February 27th, 2006

The Premiere OnLine Magazine for the Fly Fishing Enthusiast.
This is where our readers tell their stories . . .

"It Isn't That You Can't Do It;
It's That We Haven't Figured Out a Way That You Can Do It."
Teaching Fly Tying as Therapy
By John Colburn, (Phly Tyer), The Soldiers' Home,Washington, DC

Fly tying as therapy for military service personnel with upper arm and hand injuries involving paralysis of the arm and hand or artificial arms and hands is not a new procedure. William Black, a noted fly tyer in the World War II era, taught fly tying to several hundred wounded marines and sailors at the Great Lakes Naval Hospital during that war. While Mr. Black started teaching fly tying as recreation for the servicemen, it was soon shown that the procedures used in tying fishing flies aided these men to gain more use of the fine motor skills in their injured arms and hands and with the relatively crude artificial arms and hands of that era.

When Captain Ed Nicholson (USN, retired) of the National Capital Chapter of Trout Unlimited (NCC-TU) and a member of the Federation of Fly Fishers (FFF) and others in NCC-TU began Project Healing Waters to teach fly casting and fishing to the war wounded patients at Walter Reed Army Medical Center (WRAMC), I remembered Bill Blades teaching fly tying in WWII and decided that I would try to emulate him at WRAMC as a part of Project Healing Waters.

After examining a number of books, videos, and DVDs on fly tying, I decided to use Basic Fly Tying, edited by Jon Rounds and published by Stackpole Books, because of its clear and well illustrated instructions and because there was a two disk DVD set based on the book that could be used to give the patients excellent demonstrations of the use of the fly tying tools and the procedures used in tying the flies. Marvin Nolte, an FFF Buz Buszek Award recipient, is a much better fly tyer than I, and by using the DVDs, the patients could get a much clearer idea of the procedures than they could by trying to watch me.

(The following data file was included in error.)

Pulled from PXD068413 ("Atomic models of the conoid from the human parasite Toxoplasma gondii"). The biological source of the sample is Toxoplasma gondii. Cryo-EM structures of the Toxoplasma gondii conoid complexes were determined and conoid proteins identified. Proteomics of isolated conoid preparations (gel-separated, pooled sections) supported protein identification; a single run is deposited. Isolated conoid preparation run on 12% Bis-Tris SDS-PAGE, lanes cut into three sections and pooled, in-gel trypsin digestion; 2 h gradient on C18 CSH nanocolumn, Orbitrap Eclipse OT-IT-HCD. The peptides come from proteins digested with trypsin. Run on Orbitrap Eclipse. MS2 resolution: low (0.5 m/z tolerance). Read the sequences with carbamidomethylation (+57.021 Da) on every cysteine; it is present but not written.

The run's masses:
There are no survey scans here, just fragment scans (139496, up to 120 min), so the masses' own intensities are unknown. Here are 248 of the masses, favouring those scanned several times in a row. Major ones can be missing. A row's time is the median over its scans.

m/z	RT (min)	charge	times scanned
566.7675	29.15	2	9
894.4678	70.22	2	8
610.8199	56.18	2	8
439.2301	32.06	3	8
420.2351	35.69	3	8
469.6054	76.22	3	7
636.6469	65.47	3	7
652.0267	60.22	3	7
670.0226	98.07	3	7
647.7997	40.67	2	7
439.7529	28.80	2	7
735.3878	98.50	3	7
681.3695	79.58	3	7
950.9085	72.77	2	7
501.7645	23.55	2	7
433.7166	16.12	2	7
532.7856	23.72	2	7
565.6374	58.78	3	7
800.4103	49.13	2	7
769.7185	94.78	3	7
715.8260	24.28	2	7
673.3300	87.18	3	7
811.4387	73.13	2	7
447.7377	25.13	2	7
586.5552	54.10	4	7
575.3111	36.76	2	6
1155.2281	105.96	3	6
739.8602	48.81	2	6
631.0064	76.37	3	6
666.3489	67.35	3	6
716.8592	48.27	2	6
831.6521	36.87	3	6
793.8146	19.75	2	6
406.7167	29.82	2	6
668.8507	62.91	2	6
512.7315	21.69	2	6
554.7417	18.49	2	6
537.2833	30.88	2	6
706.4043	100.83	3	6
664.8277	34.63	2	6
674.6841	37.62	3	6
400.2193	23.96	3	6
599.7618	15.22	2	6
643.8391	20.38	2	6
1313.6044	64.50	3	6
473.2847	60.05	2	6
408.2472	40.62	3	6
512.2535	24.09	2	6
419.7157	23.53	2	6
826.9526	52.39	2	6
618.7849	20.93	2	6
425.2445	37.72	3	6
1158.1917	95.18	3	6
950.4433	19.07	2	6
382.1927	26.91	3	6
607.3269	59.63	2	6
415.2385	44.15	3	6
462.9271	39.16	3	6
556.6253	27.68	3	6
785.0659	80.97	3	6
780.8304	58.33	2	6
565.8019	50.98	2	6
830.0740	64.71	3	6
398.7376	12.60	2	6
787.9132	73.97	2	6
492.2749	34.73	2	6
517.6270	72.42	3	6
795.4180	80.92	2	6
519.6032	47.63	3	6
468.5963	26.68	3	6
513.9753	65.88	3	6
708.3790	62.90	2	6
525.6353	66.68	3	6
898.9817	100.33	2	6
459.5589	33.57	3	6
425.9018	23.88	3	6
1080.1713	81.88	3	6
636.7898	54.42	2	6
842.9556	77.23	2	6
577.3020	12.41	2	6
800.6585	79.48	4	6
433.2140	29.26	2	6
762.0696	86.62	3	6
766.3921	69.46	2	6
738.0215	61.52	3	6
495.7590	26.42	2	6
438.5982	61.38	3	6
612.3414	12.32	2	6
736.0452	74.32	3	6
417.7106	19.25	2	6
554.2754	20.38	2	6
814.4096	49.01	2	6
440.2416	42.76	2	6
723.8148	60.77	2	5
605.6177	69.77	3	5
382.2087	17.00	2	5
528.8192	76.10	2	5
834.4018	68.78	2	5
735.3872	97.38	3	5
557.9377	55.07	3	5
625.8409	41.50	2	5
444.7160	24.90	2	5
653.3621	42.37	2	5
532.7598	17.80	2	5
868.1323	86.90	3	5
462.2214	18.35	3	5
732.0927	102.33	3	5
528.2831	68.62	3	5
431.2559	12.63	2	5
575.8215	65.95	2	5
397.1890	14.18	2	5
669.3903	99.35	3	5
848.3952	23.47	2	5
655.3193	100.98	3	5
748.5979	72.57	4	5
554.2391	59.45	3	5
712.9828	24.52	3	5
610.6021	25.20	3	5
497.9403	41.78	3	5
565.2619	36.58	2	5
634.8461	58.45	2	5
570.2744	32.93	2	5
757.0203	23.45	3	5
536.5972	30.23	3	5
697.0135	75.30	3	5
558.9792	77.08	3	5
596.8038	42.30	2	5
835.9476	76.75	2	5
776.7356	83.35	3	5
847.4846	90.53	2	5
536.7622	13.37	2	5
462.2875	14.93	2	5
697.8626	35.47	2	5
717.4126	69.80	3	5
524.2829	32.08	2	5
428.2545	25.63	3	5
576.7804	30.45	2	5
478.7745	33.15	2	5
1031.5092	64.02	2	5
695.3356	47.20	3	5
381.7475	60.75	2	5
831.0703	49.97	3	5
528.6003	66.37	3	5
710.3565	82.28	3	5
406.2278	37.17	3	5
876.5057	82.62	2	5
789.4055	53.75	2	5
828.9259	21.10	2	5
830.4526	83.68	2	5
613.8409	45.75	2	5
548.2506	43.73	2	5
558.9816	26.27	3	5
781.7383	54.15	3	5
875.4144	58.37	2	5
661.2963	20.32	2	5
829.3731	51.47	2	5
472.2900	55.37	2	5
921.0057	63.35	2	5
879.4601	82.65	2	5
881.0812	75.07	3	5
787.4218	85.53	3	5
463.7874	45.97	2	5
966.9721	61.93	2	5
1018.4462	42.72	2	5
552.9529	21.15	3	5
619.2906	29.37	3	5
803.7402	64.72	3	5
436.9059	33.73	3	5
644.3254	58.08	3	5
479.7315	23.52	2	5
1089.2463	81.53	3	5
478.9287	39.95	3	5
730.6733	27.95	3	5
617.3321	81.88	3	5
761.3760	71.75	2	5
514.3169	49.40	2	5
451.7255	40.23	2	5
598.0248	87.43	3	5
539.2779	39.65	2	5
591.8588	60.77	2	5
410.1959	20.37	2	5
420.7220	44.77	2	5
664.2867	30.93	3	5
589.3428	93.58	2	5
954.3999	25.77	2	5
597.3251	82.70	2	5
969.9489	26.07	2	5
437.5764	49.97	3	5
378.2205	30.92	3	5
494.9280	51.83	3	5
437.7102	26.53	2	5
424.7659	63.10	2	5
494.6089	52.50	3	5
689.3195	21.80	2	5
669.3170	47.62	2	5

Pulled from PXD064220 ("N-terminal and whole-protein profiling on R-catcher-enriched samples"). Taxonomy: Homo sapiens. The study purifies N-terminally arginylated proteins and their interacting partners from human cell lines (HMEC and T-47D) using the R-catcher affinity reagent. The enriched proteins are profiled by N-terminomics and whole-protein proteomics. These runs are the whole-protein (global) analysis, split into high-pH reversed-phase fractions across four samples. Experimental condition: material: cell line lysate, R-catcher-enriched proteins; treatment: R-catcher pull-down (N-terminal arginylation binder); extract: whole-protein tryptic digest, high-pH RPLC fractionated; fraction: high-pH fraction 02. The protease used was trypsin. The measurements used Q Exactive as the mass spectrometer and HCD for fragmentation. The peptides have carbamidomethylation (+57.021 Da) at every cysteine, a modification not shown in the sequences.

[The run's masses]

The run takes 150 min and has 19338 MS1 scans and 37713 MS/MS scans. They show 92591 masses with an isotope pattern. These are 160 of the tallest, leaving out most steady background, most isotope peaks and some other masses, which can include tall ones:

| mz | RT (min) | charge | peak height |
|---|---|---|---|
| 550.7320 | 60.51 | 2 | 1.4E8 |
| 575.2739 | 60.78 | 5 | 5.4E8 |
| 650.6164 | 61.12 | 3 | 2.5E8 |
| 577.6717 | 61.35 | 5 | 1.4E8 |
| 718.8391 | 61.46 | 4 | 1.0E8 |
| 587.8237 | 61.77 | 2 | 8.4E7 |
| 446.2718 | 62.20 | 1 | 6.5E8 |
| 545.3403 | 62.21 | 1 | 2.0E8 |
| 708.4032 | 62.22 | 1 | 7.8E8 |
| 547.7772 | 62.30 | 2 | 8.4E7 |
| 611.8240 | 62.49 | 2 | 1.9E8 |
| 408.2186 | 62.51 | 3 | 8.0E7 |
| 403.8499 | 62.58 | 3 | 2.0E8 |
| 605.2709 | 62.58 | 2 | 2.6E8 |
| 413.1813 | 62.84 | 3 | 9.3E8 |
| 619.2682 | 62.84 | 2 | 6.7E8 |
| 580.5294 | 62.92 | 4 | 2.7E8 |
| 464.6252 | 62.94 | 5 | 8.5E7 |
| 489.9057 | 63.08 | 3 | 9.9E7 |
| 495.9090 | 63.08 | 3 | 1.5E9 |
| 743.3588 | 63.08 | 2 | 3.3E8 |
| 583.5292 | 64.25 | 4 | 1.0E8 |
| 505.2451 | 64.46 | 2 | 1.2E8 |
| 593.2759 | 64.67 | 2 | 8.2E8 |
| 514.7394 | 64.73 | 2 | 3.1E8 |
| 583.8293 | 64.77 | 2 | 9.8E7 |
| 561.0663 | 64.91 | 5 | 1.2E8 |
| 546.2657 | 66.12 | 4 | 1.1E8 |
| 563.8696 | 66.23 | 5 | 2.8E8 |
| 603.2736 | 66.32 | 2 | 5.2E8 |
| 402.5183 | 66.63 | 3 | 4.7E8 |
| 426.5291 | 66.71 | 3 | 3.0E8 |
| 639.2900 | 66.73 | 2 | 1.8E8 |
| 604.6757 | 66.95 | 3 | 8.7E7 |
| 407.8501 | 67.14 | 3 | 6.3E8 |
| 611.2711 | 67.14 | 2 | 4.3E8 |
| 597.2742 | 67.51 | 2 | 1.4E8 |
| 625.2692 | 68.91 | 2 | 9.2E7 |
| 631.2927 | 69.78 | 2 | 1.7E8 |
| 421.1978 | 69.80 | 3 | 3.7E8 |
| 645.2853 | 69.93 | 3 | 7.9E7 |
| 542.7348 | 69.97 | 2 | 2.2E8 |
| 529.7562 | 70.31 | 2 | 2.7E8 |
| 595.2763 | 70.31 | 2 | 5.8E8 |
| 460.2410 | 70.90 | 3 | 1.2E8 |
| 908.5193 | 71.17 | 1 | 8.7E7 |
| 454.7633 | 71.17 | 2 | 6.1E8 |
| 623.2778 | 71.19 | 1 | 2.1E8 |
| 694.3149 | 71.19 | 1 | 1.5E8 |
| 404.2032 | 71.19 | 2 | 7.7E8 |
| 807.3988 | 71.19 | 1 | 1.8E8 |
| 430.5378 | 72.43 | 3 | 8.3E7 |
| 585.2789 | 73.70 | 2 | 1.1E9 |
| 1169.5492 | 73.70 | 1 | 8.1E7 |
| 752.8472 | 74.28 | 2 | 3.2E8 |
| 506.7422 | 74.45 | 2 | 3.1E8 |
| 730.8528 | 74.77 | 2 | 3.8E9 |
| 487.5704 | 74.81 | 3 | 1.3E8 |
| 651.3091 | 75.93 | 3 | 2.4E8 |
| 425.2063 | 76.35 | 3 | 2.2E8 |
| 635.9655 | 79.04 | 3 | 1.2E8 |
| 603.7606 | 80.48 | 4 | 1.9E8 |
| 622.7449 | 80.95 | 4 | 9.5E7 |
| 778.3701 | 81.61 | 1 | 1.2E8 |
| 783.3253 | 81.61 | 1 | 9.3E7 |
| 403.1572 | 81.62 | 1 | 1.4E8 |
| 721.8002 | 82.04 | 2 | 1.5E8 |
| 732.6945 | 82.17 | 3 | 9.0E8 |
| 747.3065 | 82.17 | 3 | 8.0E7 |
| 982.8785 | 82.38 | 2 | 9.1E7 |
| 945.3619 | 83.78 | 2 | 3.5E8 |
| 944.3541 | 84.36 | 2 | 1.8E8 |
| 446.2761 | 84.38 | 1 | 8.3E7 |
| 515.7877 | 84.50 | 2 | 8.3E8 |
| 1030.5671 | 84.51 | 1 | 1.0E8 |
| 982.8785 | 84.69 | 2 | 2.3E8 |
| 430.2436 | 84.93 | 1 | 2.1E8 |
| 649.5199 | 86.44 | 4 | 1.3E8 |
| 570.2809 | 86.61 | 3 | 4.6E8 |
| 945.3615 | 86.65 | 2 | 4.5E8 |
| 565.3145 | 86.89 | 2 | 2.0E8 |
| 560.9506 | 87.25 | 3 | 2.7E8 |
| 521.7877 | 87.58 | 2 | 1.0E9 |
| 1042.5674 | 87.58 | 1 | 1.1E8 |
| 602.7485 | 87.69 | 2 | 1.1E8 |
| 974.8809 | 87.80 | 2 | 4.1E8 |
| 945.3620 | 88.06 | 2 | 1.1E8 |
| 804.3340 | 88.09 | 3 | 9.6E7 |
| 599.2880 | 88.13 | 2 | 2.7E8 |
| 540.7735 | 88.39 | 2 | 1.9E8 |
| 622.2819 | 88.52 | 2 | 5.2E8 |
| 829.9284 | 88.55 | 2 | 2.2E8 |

I wrote up a class syllabus based on the book and DVDs and my prior experience in teaching fly tying classes. Initially the syllabus called for nine two hour class sessions: an introduction to the class and familiarization with the tools and materials; eight sessions teaching the tying of the nine flies in the book (one session covered tying two versions of a single fly); and a "graduation" session where the students would learn to tie a soft hackle fly and then tie one of the flies learned in the course as a final exam. The time allotted was actually much more than that allotted for similar classes I had taught in the past.